The Ken is a subscription-only business journalism website and app that provides coverage across two editions - India and Southeast Asia.

What kind of stories do you write?

We publish sharp, original and reported stories on technology, business and healthcare. Our stories are forward-looking, analytical and directional — supported by data, visualisations and infographics.

We use language and narrative that is accessible to even lay readers. And we optimise for quality over quantity, every single time.

What do I get if I subscribe?

For subscribers of the India edition, we publish a new story every weekday, a premium daily newsletter, Beyond The First Order and a weekly newsletter - The Nutgraf.

For subscribers of the Southeast Asia edition, we publish a new story three days a week and a weekly newsletter, Strait Up.

The annual subscription will get you complete, exclusive access to our archive of previously published stories for your edition, along with access to our subscriber-only mobile apps, our premium comment sections, our newsletter archives and several other gifts and benefits.

Do I need to pay separately for your premium newsletters?

Nope. Paid, premium subscribers of The Ken get our newsletters delivered for free.

Does a subscription to the India edition grant me access to Southeast Asia stories? Or vice-versa?

Afraid not. Each edition is separate with its own subscription plan. The India edition publishes stories focused on India. The Southeast Asia edition is focused on Southeast Asia. We may occasionally cross-publish stories from one edition to the other.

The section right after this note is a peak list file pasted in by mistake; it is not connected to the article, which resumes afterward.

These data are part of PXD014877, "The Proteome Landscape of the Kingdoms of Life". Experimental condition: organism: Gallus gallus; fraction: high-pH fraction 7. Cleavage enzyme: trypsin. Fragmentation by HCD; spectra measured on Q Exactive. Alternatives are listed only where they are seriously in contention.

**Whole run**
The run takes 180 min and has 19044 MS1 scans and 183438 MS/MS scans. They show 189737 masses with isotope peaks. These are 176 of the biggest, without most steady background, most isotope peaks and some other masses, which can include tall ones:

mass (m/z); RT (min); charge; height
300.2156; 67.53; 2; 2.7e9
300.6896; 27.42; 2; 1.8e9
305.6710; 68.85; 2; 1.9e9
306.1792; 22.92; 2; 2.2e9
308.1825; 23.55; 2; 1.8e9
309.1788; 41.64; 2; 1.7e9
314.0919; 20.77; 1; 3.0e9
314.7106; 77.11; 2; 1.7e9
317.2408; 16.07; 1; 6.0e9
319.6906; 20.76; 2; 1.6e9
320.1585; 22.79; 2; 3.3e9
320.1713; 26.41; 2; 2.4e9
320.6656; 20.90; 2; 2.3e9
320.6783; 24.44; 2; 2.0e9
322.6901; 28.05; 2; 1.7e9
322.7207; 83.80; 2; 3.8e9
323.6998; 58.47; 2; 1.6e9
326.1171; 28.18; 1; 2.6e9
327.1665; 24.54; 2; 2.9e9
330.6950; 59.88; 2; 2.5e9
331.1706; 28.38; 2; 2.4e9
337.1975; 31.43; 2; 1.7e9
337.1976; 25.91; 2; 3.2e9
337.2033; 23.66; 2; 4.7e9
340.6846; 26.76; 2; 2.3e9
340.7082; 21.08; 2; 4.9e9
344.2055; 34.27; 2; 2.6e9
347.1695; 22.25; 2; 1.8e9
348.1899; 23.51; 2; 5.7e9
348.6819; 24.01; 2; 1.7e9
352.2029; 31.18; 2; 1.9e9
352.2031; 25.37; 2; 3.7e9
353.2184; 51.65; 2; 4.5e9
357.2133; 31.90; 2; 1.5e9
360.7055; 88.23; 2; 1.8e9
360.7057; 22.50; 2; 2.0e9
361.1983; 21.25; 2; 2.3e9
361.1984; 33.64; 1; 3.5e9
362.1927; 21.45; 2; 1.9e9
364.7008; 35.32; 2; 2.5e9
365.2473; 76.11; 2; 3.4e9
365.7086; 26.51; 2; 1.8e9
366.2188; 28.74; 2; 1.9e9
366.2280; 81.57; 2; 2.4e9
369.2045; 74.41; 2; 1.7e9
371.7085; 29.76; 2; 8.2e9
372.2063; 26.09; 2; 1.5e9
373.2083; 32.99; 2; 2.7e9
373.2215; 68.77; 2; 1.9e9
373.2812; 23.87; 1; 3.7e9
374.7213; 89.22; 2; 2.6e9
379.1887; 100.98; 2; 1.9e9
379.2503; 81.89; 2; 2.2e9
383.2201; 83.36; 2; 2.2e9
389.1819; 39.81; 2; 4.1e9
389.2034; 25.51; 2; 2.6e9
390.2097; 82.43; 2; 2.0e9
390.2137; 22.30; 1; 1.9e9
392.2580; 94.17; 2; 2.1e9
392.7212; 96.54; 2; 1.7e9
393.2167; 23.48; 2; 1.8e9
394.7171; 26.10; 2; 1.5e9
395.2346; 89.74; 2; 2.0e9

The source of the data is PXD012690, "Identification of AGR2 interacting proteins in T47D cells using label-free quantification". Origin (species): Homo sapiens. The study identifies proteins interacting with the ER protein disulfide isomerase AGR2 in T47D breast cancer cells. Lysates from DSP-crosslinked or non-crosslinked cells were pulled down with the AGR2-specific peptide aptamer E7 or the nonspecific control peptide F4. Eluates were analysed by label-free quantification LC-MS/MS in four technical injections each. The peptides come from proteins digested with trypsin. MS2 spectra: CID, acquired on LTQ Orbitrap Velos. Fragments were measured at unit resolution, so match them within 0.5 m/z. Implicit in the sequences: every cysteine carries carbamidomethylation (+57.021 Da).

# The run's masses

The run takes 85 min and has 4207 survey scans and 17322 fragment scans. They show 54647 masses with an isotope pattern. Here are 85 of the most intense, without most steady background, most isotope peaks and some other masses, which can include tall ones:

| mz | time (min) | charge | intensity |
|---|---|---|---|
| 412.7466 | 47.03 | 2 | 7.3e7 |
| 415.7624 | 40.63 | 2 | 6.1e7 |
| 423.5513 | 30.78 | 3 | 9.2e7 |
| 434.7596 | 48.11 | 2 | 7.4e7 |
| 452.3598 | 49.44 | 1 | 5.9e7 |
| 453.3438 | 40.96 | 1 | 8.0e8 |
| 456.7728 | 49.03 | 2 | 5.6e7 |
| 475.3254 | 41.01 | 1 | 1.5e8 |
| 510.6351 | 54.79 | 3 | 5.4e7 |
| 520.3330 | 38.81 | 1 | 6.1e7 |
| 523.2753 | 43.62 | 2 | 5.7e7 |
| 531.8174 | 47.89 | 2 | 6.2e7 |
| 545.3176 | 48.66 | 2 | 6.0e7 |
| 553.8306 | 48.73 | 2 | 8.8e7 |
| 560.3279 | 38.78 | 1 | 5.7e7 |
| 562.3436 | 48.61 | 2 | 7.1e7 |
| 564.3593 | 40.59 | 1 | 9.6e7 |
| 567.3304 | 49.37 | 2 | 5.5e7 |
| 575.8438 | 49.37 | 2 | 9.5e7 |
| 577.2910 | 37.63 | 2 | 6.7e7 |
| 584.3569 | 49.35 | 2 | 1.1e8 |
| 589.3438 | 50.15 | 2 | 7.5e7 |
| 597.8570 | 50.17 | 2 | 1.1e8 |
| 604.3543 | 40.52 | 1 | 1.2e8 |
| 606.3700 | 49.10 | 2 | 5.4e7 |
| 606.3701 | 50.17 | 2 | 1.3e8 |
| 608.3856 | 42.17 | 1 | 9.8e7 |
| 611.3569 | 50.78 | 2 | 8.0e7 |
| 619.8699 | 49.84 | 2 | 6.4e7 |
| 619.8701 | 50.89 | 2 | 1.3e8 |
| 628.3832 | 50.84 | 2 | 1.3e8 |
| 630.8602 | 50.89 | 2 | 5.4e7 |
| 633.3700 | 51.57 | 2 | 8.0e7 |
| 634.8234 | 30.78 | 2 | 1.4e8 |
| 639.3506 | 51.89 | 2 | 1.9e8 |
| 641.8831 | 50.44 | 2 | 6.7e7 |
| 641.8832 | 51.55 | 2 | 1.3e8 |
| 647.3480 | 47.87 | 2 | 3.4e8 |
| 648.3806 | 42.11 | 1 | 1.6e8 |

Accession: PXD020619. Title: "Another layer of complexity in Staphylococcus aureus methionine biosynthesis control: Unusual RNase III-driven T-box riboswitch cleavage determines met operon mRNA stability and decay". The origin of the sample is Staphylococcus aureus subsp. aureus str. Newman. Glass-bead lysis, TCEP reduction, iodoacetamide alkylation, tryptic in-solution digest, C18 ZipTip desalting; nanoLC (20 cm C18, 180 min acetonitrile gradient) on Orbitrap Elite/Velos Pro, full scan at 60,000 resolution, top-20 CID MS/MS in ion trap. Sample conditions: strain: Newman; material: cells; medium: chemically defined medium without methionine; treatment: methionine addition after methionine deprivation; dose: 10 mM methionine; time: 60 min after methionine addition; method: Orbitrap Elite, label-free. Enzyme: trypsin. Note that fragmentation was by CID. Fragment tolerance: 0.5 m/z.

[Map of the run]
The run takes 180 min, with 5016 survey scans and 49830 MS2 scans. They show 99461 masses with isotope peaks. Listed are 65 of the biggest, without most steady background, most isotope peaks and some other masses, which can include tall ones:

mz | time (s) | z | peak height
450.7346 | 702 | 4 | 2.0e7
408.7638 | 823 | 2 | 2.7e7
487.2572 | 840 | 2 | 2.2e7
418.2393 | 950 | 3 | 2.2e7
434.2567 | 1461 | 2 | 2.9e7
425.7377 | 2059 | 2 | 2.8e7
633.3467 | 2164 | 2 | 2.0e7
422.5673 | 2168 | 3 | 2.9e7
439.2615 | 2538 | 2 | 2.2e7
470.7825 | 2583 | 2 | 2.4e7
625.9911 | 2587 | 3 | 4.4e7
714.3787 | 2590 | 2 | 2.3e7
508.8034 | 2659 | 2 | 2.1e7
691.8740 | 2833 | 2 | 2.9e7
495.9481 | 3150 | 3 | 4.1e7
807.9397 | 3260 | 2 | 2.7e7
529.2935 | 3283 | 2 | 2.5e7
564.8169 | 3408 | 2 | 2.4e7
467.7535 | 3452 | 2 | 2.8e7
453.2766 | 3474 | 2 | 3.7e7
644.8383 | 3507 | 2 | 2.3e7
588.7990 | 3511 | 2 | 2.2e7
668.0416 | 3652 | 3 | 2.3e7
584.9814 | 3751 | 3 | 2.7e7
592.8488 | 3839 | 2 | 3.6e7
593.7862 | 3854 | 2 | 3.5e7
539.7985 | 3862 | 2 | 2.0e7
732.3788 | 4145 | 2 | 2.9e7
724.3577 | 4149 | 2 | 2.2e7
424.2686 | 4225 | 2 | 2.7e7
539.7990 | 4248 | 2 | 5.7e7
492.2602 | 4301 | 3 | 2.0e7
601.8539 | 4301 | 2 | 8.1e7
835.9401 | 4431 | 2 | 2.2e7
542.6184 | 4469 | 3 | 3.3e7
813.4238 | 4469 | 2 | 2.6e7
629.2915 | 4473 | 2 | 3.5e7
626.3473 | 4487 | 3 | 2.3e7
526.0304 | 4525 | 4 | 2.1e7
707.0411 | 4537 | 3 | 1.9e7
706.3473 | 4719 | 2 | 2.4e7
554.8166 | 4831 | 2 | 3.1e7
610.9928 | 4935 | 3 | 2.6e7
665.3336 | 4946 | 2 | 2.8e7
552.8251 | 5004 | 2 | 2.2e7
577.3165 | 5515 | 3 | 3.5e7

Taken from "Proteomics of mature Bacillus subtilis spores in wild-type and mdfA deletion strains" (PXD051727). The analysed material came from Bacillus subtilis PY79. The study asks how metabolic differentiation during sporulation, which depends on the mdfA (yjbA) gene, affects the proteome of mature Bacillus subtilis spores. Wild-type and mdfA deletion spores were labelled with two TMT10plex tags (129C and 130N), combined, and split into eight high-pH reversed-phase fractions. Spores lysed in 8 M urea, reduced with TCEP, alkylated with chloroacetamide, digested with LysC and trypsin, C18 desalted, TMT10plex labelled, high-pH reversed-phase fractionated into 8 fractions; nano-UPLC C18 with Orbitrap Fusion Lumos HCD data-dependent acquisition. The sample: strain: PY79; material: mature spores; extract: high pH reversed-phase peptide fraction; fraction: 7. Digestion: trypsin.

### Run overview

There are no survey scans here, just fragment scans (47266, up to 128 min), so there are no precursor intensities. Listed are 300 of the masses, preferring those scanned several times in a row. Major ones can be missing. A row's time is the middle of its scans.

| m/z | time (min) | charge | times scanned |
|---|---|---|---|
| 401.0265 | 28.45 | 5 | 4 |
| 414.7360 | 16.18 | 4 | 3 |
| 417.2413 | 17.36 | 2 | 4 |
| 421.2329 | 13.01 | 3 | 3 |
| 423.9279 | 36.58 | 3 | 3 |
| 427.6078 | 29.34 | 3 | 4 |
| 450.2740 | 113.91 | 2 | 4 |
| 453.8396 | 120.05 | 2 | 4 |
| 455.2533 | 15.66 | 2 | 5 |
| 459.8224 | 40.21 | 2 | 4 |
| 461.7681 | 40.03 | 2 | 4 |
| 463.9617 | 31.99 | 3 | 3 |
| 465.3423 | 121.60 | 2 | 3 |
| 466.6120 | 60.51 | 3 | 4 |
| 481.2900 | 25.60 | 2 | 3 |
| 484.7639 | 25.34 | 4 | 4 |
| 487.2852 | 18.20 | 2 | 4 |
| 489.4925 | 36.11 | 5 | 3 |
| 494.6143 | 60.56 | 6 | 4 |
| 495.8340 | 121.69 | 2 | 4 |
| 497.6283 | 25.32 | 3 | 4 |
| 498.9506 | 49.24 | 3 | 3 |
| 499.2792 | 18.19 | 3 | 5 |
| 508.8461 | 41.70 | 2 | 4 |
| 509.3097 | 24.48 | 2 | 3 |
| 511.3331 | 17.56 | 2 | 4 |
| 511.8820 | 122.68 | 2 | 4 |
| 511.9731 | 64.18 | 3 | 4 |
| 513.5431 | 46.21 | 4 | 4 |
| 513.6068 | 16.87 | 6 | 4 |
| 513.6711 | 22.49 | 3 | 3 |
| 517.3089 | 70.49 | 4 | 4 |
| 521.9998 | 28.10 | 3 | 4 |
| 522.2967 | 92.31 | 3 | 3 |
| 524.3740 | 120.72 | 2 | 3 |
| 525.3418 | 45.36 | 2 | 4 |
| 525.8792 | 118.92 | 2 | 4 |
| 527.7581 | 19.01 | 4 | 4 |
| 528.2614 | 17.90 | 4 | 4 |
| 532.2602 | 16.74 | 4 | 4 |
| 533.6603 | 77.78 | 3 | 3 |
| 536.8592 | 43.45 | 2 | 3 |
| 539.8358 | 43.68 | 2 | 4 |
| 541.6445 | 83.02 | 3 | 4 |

Do you offer an all-access joint subscription for both editions?

Not yet. If you’d like to access both editions, you’ll have to purchase two subscriptions separately - one for India and the other for Southeast Asia.

Do you offer any discounts?

No. We have a zero discounts policy.

Is there a free trial I can opt for?

We don’t offer any trials, but you can sign up for a free account which will give you access to the weekly free story, our archive of free stories and summaries of the paid stories. You can stay on the free account as long as you’d like.

Do you offer refunds?

We allow you to sample our journalism for free before signing up, and after you do, we stand by its quality. But we do not offer refunds.

I am facing some trouble purchasing a subscription. What can I do?

Please write to us at [email protected] detailing the error or queries.